After just a few hours on the Shinkansen (high-speed train), I was transported from a vast, vibrant city to the historical and cultural hub of Kyoto. As it was the old capital city, it comes as no surprise that Kyoto is filled with ancient sites, high culture and many traditional customs.
Kiyomizudera (Pure Water Temple) is particularly beautiful in the spring. The panoramic views of the city are well worth the climb and there are many places of worship located within the site – you’ll find yourself walking around for hours!
On the way to the temple, I picked up some steamed beef buns from Cafe Kihachiro. While I’m used to Chinese steamed pork buns, these Japanese beef filled ones were a whole new experience for me. A soft, airy bun filled with a tasty, rich beef filling. A must-try if you’re in the area!
Gion is the famous Geisha district in Kyoto and although sightings are rare during the day, you’ll often find them fleetingly pass between the restaurants and tea houses at night. The old style buildings are quaint and the wooden architecture is what defines this area and gives it real character.
Just a stone throw’s away, JAM Hostel and Bar offer Sake tasting which allows you to sample a selection of sakes for a reasonable price. For 1,000 Yen you can sample a selection of 3 sakes – I chose a local selection from Kyoto and also a seasonal selection which included some made from blooming cherry blossom flowers. Not as potent as other spirits and with some rice flavoured undertones, the subtle flavours and light consistency meant that these went down very easily.
Another restaurant in the area offers a delicious type of pancake called yissen yoshoku which is a variation of okonomiyaki. The front of the restaurant also serves as an open plan kitchen. You can watch the chefs carefully pile up the ingredients on top of a crêpe-like base before onions, egg and sliced pork is added. This is then folded up like an omelette before sauce is added.
Kyoto is full of beautiful gardens and green landscapes which really makes you appreciate the nature of Japan. Elements of earth and water are combined to create complete balance and tranquility.
Dango is available from many of the street food outlets and are basically small dumplings made from rice flour which is what gives them that sticky consistency. Heated on skewers over hot coals, they are served with a variety of sauces (I went for matcha tea).
With more than 100 shops, stalls and restaurants, Nishiki Market really is the curious foodie’s dream. A lot of the vendors are keen to offer samples which allows you to try a variety of local delicacies and flavours.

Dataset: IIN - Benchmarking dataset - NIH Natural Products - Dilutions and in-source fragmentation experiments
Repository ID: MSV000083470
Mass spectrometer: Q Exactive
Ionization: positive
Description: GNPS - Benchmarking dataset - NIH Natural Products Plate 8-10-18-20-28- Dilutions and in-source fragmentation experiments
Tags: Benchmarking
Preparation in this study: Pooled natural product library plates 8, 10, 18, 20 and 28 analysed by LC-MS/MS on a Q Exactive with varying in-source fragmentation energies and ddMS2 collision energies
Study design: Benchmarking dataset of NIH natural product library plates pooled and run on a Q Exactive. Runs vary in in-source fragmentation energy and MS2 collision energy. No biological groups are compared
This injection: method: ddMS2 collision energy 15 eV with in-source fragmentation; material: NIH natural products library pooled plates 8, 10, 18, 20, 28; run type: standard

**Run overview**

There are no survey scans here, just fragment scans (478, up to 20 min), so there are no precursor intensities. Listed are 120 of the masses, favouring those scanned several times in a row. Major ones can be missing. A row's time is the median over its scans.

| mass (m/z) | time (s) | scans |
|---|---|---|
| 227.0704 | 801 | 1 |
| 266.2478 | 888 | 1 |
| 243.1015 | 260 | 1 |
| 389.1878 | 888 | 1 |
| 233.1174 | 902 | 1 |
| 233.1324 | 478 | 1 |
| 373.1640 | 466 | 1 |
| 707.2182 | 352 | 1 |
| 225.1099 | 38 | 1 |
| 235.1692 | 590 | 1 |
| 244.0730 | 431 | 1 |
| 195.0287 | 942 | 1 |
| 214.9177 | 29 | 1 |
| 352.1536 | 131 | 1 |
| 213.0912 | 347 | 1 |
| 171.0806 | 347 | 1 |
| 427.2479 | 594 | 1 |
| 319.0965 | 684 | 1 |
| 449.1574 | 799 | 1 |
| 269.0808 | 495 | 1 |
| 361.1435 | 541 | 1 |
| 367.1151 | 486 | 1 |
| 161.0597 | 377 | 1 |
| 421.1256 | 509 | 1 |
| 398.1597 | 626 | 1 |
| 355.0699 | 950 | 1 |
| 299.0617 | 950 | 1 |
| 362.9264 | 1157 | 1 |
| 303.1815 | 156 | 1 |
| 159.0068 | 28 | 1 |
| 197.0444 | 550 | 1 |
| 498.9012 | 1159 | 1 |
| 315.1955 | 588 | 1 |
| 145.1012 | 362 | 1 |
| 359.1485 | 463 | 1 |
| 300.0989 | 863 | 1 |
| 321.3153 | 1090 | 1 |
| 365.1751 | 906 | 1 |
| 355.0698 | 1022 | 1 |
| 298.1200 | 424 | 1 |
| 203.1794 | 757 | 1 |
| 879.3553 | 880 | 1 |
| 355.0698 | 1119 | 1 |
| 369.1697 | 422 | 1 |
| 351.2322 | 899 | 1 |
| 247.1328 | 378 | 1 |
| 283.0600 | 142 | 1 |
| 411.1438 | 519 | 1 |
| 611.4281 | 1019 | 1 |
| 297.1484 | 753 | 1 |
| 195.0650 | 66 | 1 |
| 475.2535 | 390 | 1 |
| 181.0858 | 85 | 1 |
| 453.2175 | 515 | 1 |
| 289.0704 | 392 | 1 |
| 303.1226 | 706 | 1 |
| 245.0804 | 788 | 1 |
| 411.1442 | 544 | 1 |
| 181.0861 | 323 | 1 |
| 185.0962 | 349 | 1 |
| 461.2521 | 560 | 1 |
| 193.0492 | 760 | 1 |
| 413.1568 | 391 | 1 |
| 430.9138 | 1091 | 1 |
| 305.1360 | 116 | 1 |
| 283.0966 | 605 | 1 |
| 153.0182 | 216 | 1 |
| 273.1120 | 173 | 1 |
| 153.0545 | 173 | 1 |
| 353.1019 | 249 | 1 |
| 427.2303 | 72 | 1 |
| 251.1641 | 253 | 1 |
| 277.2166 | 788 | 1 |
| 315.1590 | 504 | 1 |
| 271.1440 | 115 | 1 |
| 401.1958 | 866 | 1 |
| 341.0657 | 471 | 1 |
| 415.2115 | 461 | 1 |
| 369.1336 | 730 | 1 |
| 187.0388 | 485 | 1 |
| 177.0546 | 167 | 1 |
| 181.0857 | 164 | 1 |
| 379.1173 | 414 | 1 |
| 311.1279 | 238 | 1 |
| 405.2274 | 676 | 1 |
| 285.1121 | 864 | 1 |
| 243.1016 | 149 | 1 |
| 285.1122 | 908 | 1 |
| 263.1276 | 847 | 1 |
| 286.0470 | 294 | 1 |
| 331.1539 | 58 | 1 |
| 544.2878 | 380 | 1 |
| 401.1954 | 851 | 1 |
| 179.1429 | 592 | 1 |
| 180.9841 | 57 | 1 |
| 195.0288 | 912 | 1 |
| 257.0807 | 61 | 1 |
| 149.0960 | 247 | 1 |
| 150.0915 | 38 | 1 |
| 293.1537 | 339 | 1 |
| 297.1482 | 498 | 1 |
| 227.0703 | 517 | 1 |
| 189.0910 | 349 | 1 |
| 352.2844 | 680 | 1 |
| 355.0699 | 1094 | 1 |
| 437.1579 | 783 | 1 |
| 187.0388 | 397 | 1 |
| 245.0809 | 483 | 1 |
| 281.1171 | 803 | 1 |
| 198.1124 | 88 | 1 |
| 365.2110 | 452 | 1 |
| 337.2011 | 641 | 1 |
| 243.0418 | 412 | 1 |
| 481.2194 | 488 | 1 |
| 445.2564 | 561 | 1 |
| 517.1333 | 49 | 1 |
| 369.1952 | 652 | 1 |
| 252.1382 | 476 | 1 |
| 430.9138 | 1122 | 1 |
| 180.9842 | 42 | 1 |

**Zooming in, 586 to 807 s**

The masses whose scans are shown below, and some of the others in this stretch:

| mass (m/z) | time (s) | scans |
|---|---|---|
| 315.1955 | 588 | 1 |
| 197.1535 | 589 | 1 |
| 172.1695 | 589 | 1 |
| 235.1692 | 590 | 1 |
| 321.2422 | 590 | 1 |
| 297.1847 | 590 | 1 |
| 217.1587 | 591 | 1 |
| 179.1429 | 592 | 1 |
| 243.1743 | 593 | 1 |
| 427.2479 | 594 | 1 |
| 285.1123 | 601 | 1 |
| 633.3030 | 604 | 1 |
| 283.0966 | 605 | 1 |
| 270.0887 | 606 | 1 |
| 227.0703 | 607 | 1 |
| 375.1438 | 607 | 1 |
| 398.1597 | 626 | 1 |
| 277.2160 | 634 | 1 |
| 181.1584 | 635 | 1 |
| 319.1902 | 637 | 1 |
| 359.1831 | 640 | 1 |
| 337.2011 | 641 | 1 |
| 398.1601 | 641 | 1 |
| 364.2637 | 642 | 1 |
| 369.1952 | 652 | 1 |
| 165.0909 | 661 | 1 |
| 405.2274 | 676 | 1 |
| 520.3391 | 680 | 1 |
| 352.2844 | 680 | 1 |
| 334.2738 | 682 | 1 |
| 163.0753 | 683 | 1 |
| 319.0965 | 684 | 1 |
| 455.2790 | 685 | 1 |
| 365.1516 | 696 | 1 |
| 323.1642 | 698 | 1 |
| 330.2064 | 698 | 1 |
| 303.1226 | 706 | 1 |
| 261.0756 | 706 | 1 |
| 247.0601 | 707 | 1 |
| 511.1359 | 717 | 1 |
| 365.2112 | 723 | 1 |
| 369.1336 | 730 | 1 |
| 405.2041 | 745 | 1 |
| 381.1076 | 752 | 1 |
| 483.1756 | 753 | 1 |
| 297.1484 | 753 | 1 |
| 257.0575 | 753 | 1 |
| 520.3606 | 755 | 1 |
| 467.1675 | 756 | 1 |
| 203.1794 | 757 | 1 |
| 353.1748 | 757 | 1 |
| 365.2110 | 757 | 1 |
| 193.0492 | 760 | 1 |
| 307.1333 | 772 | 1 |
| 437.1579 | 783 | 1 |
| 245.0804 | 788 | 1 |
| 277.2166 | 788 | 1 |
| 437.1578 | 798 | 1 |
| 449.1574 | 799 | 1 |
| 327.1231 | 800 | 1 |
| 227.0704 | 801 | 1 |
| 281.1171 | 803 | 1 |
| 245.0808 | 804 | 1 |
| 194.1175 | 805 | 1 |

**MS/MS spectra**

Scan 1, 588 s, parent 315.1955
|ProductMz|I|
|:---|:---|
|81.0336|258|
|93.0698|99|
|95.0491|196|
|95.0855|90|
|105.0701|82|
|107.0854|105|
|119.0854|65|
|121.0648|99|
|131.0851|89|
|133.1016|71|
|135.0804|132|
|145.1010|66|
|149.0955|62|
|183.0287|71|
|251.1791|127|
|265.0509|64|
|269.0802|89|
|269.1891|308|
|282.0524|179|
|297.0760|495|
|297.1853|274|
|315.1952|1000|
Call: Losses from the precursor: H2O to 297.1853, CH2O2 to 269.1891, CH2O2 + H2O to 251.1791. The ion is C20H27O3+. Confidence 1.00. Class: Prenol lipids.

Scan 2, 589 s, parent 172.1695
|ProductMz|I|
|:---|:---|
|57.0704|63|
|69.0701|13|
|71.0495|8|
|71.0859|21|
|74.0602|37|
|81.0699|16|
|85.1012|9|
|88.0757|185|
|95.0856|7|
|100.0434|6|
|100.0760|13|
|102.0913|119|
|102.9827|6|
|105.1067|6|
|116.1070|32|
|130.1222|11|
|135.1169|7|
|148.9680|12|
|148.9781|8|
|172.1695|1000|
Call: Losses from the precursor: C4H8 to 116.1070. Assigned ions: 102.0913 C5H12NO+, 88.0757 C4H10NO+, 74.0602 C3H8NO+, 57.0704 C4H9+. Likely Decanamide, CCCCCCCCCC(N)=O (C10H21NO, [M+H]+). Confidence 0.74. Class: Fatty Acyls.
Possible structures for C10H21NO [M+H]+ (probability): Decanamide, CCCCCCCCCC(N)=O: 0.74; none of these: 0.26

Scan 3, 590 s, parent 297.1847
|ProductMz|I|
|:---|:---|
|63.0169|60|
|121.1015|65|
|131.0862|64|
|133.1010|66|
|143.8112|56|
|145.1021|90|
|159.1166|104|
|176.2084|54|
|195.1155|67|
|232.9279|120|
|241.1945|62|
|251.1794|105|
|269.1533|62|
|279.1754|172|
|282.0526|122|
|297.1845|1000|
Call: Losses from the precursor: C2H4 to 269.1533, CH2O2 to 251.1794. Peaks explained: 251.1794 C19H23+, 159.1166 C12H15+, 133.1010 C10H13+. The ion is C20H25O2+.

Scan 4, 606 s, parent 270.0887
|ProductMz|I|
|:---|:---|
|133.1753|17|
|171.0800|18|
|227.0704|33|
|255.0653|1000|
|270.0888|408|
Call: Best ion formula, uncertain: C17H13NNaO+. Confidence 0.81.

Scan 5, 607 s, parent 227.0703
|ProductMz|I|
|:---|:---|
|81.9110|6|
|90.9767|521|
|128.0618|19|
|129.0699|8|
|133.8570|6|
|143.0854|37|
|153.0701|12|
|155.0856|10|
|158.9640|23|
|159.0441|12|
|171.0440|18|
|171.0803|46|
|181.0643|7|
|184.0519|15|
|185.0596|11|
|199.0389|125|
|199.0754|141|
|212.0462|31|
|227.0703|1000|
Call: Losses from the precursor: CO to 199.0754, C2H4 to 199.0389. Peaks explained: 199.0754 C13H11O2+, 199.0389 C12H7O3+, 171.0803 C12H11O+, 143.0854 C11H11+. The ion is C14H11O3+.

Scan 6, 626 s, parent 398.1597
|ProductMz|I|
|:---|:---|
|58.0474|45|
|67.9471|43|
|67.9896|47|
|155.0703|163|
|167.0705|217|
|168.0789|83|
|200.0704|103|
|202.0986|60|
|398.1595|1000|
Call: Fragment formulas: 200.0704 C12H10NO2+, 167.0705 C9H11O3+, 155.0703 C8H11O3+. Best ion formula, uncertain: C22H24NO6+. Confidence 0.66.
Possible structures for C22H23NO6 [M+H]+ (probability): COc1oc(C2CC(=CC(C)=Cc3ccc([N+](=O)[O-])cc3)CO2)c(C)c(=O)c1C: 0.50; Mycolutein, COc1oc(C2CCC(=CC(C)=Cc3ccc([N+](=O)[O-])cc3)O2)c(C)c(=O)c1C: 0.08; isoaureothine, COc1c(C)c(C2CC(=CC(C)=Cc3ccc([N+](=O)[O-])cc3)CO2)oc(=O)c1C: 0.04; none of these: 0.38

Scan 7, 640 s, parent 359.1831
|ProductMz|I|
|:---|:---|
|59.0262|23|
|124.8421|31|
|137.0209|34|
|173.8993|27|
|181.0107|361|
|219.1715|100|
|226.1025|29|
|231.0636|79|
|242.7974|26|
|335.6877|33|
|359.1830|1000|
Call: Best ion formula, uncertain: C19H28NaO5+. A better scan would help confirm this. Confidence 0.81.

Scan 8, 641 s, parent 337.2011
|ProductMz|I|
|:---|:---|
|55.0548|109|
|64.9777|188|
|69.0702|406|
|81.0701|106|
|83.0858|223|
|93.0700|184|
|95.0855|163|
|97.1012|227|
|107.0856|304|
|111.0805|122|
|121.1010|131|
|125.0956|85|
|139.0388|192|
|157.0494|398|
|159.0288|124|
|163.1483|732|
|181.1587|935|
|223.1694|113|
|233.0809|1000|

Dried fish and pickled vegetables
Marinated fish and octopus skewers
Fish heads and sweet potato skewers
An assortment of Japanese mochi
Cherry blossom bean paste mochi
Fried fish cakes
Japanese rice crackers
The Fushimi Inari-taisha shrine is a popular attraction which is most notable for its red pillars. For those that are more active, there are also several hiking trails which can be accessed through the shrine.
While surrounded by beautiful cherry blossom trees, what could be more fitting than trying a cherry blossom ice cream? Many of the seasonal snacks found during this time of year incorporate a blend of floral and cherry tones.
This is another lovely historic area by the river which has lots of traditional restaurants and tea houses. The streets are very narrow and are lined with a range of enticing eateries.
One restaurant drew me in with their live window display which showed juicy meat skewers being carefully prepared. The final result was served with a sweet satay-style sauce and plenty of spring onion garnish.
Once inside, the setting was very traditional and made for a unique Japanese experience. Downstairs, diners were seated along a bar facing the open plan kitchen while the chefs prepared a variety of noodle and hot pot dishes. Upstairs, shoes were removed and low tables were provided with cushions on the floor for seating.
The first noodle dish was a popular spicy noodle broth with beef which was not for the faint-hearted. The bowls were absolutely massive and the hearty, warming dish certainly kept the night chill at bay. The second bowl of noodles consisted of pork broth noodle soup which although was more subtle in flavour, was also extremely satisfying.
One of the highlights of Kyoto is definitely the Golden Pavilion. Set on a beautiful tranquil lake, the impressive and statuesque landmark is well worth a visit.
As well as serving as great photo opportunities, trying new foods can also awaken those tired tasetbuds and this black sesame ice cream was just the ticket. Like a lot of Asian flavours, this was neither sweet nor savoury but instead gave a bittersweet aftertaste.
Arashiyama Bamboo Grove
The Arashiyama Bamboo Grove in Kyoto is a peaceful haven of tranquility. The giant bamboo stretches up several metres high and makes you feel as if you’re enclosed in your own personal space.
These doughnuts which could be found at the site were made from soy milk and you can watch them being freshly prepared for you. They’re not overly sweet and aren’t as heavy as a regular doughnut so are perfect for a quick pick-me-up.
As there’s so much to do in Kyoto, you’ll find your days filled with lots of walking and dashing between places. I liked that there is always something to eat wherever you are and the abundance of street food and snacks that are available are sure to keep you going until your next meal. My advice is to try as much as possible and really embrace some of the more unusual flavours that are available!